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Near-sourcing gains traction in supply chain

By Patrick Burnson, Executive Editor
November 29, 2010

Since issuing its study last summer, Global consultancy IDC Manufacturing Insights contends that U.S. manufacturers are continuing their flight from low-wage outsourcing.

“We seen a definite reversal of strategy,” said Simon Ellis, practice director, supply chain strategies. “Our study in July coincided with President Obama’s pledge to concentrate on U.S. exports, so that may have had something to do with it, too.”

In any case, said Ellis, U.S. companies are favoring a “hybrid model,” these days, as they cut their reliance on low-wage nations.

“As anyone can see,” added Ellis, “the wage structure in many developing countries is changing, and it may not always be cheaper to pursue this way of doing business.”
Especially when supply chain costs continue to rise, said Ellis.

As reported in LM, the worldwide study of over 700 small and medium-sized enterprises (SMEs) in the manufacturing industry was done on behalf of Infor and IBM.

According to researchers, there seems to be an increased focus on the importance of customer fulfilment in contrast with a previous emphasis on low-cost sourcing strategies.

The consultancy asserted that low-cost sourcing could result in lower responsiveness and poor customer service, higher costs, and additional risk factors such as supply chain disruptions, diminished IP protection and environmental concerns. The study indicated that North American and European manufacturers would focus on improving their own operations for the medium-term as opposed to aggressively looking to sourcing partners to cut costs.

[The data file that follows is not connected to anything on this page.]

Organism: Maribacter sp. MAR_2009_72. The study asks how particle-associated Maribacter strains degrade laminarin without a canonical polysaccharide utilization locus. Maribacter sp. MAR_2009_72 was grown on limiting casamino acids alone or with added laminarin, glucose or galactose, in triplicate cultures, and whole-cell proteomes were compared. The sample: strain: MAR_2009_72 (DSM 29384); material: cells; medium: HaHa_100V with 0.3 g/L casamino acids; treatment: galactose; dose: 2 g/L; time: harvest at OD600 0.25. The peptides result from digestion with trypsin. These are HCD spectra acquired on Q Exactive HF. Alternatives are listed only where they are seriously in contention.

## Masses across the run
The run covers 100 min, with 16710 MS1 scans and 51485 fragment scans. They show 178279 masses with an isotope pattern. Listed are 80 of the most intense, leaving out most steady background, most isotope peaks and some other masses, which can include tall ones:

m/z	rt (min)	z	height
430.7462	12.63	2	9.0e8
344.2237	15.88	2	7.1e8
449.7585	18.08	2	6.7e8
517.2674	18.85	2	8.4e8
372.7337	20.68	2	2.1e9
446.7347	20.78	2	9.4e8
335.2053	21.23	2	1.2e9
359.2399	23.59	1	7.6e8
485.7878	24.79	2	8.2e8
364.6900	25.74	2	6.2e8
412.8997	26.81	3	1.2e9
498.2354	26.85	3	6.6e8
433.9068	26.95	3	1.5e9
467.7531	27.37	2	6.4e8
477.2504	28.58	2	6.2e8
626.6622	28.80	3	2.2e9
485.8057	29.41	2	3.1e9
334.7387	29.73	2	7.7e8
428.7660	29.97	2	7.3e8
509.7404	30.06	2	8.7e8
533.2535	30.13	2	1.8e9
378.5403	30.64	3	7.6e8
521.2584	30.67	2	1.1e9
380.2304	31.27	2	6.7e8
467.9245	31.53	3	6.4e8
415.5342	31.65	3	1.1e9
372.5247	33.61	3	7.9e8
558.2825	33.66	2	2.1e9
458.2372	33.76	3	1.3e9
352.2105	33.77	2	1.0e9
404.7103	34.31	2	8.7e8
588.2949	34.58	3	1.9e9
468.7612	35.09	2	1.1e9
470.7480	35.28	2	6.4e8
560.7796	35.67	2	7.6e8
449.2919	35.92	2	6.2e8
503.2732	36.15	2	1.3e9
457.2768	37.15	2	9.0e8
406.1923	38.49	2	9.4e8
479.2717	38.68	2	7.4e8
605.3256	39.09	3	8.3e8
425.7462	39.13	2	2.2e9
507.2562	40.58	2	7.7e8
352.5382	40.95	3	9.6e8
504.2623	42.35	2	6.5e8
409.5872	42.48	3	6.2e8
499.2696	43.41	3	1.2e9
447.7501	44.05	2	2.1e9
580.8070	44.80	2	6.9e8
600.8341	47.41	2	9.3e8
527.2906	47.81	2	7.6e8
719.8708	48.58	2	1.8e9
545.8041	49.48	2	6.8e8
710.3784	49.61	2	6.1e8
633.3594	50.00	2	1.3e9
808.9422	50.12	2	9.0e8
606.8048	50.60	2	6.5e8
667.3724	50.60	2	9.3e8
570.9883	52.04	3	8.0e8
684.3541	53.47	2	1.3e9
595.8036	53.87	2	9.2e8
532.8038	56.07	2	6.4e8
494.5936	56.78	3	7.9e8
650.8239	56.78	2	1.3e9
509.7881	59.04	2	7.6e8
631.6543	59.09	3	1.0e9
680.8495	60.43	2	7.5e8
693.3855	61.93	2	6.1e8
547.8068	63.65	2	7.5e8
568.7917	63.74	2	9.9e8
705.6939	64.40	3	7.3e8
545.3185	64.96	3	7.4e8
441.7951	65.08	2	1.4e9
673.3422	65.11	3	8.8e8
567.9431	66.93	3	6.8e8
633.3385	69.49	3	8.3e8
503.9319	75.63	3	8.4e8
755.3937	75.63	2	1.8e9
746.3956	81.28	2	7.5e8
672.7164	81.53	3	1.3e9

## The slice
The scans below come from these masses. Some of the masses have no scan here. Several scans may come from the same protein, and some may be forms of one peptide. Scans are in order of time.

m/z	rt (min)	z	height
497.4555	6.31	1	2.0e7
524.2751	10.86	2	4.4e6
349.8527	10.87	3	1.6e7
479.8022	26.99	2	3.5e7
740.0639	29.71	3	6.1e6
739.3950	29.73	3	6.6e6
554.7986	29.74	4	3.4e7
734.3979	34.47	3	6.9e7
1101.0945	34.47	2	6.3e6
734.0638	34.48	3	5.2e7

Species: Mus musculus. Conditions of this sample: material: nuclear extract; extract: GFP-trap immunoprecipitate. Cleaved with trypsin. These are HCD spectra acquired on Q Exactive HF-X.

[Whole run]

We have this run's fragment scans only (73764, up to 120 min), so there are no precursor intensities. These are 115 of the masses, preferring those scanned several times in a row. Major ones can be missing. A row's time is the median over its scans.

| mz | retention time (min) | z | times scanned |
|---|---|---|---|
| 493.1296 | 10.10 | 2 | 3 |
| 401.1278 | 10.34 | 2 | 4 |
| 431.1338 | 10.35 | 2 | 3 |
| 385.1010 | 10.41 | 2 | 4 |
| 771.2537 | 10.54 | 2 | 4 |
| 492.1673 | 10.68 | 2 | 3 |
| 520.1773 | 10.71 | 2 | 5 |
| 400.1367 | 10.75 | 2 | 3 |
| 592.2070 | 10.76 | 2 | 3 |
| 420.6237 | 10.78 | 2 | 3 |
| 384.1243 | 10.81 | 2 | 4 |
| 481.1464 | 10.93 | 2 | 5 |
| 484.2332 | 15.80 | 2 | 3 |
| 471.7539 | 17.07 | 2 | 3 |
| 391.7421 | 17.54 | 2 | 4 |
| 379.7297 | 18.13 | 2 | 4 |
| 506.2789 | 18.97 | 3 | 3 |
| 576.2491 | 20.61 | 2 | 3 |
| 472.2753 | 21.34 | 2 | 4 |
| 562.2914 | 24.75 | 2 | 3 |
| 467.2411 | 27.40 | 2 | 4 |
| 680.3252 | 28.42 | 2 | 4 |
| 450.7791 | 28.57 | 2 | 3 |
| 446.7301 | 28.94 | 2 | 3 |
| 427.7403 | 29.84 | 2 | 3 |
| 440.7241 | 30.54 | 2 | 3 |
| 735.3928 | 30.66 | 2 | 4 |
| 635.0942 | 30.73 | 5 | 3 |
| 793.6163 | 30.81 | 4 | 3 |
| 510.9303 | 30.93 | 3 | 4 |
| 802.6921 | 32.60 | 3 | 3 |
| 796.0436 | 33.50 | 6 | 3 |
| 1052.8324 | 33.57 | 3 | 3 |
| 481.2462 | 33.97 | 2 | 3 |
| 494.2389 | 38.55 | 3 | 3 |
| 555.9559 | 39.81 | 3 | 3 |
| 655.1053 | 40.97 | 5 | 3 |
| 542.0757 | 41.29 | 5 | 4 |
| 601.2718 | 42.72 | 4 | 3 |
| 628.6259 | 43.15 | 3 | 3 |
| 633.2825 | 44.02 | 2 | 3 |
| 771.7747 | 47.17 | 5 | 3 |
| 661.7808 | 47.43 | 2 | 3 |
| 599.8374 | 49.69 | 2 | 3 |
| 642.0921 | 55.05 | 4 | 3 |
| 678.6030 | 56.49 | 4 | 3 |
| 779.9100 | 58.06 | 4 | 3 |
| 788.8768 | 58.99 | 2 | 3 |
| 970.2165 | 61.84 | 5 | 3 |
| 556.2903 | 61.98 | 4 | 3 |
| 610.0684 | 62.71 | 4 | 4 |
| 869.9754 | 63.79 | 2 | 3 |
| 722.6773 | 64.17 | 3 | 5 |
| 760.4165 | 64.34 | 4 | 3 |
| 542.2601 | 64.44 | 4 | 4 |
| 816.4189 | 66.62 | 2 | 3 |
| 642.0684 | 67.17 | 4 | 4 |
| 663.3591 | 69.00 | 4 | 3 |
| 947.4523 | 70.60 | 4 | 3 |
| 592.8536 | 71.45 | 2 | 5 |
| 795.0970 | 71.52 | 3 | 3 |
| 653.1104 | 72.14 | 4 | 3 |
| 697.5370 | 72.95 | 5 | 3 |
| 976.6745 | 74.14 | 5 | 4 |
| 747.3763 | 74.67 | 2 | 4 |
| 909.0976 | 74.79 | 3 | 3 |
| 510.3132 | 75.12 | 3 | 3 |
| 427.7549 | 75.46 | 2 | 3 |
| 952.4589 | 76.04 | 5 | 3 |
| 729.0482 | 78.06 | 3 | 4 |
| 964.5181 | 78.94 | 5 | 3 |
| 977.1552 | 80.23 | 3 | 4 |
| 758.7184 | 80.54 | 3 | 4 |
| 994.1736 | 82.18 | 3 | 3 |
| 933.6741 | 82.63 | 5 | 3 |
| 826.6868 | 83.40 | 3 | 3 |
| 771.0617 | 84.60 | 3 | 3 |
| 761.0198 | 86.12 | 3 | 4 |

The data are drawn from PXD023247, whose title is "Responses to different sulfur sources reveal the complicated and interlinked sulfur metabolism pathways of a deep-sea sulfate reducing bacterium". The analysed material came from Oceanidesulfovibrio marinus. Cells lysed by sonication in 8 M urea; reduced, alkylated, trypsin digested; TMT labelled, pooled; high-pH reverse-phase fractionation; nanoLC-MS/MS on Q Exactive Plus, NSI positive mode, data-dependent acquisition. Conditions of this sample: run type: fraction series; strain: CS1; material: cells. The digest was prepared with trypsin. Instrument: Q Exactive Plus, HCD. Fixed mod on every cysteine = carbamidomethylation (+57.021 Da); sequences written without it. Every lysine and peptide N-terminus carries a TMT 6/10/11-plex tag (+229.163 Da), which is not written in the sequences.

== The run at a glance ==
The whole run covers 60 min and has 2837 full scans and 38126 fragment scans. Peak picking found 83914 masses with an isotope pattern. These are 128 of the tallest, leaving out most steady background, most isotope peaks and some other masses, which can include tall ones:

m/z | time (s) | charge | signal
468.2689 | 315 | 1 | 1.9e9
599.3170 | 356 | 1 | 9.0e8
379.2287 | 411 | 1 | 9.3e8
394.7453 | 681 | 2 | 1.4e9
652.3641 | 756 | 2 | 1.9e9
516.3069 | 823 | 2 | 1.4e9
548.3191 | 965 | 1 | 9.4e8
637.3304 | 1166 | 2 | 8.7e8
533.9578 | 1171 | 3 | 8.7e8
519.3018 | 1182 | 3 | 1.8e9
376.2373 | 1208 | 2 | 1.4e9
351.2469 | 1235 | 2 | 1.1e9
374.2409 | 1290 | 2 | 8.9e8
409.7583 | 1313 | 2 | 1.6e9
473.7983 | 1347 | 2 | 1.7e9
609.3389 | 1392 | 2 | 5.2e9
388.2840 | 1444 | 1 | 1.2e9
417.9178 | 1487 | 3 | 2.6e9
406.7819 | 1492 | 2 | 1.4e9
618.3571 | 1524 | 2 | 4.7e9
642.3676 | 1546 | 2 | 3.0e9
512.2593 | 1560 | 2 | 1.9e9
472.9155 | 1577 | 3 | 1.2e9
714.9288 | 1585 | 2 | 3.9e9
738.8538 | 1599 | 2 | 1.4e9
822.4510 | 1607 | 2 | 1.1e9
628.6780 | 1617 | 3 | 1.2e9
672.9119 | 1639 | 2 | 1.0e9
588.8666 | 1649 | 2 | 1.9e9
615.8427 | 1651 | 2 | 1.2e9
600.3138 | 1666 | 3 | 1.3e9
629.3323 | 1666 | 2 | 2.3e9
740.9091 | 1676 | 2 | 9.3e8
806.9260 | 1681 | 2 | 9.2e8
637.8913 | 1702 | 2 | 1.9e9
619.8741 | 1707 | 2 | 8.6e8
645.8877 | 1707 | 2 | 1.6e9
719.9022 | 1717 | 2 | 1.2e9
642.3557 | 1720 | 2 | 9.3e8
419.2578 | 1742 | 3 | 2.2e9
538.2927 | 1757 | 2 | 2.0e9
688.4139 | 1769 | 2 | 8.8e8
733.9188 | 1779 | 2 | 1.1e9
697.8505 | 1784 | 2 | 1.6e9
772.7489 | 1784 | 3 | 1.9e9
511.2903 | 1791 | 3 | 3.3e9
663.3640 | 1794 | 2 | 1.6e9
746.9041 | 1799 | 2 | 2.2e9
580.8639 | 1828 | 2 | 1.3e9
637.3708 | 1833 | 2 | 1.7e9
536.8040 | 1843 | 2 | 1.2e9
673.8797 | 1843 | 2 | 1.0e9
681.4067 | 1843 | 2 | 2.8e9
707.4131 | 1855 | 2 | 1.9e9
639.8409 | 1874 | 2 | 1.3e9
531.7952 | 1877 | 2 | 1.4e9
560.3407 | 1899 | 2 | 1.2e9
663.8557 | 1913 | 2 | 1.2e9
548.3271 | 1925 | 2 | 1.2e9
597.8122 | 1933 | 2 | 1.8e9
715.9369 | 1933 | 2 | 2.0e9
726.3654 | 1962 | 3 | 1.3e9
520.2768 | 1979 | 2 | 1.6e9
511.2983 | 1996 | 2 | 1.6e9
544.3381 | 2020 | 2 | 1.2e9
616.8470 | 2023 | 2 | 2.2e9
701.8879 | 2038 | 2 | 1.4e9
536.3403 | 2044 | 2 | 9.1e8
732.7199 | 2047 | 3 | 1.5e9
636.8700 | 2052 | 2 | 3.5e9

One of the general conclusions of the study was that manufacturers were struggling to ensure customer fulfilment due to complex and global supply chains. This made gaining control over the “customer experience” very challenging.

IDC spokesmen stated six months ago that the results of the study perhaps should be seen as an opportunity for companies involved in global logistics services “rather than the more obvious threat implicit in the findings.”

“The challenge for logistics and transportation companies will be to provide SMEs with the reliability and visibility which they clearly lack and which is hindering their adoption of global sourcing strategies,” said spokesmen.

Furthermore, added IDC, the study suggests that a greater focus on the needs of smaller businesses could pay dividends for logistics companies.

About the Author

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Patrick Burnson
Executive Editor

Patrick Burnson is executive editor for Logistics Management and Supply Chain Management Review magazines and web sites. Patrick is a widely-published writer and editor who has spent most of his career covering international trade, global logistics, and supply chain management. He lives and works in San Francisco, providing readers with a Pacific Rim perspective on industry trends and forecasts. You can reach him directly at .(JavaScript must be enabled to view this email address).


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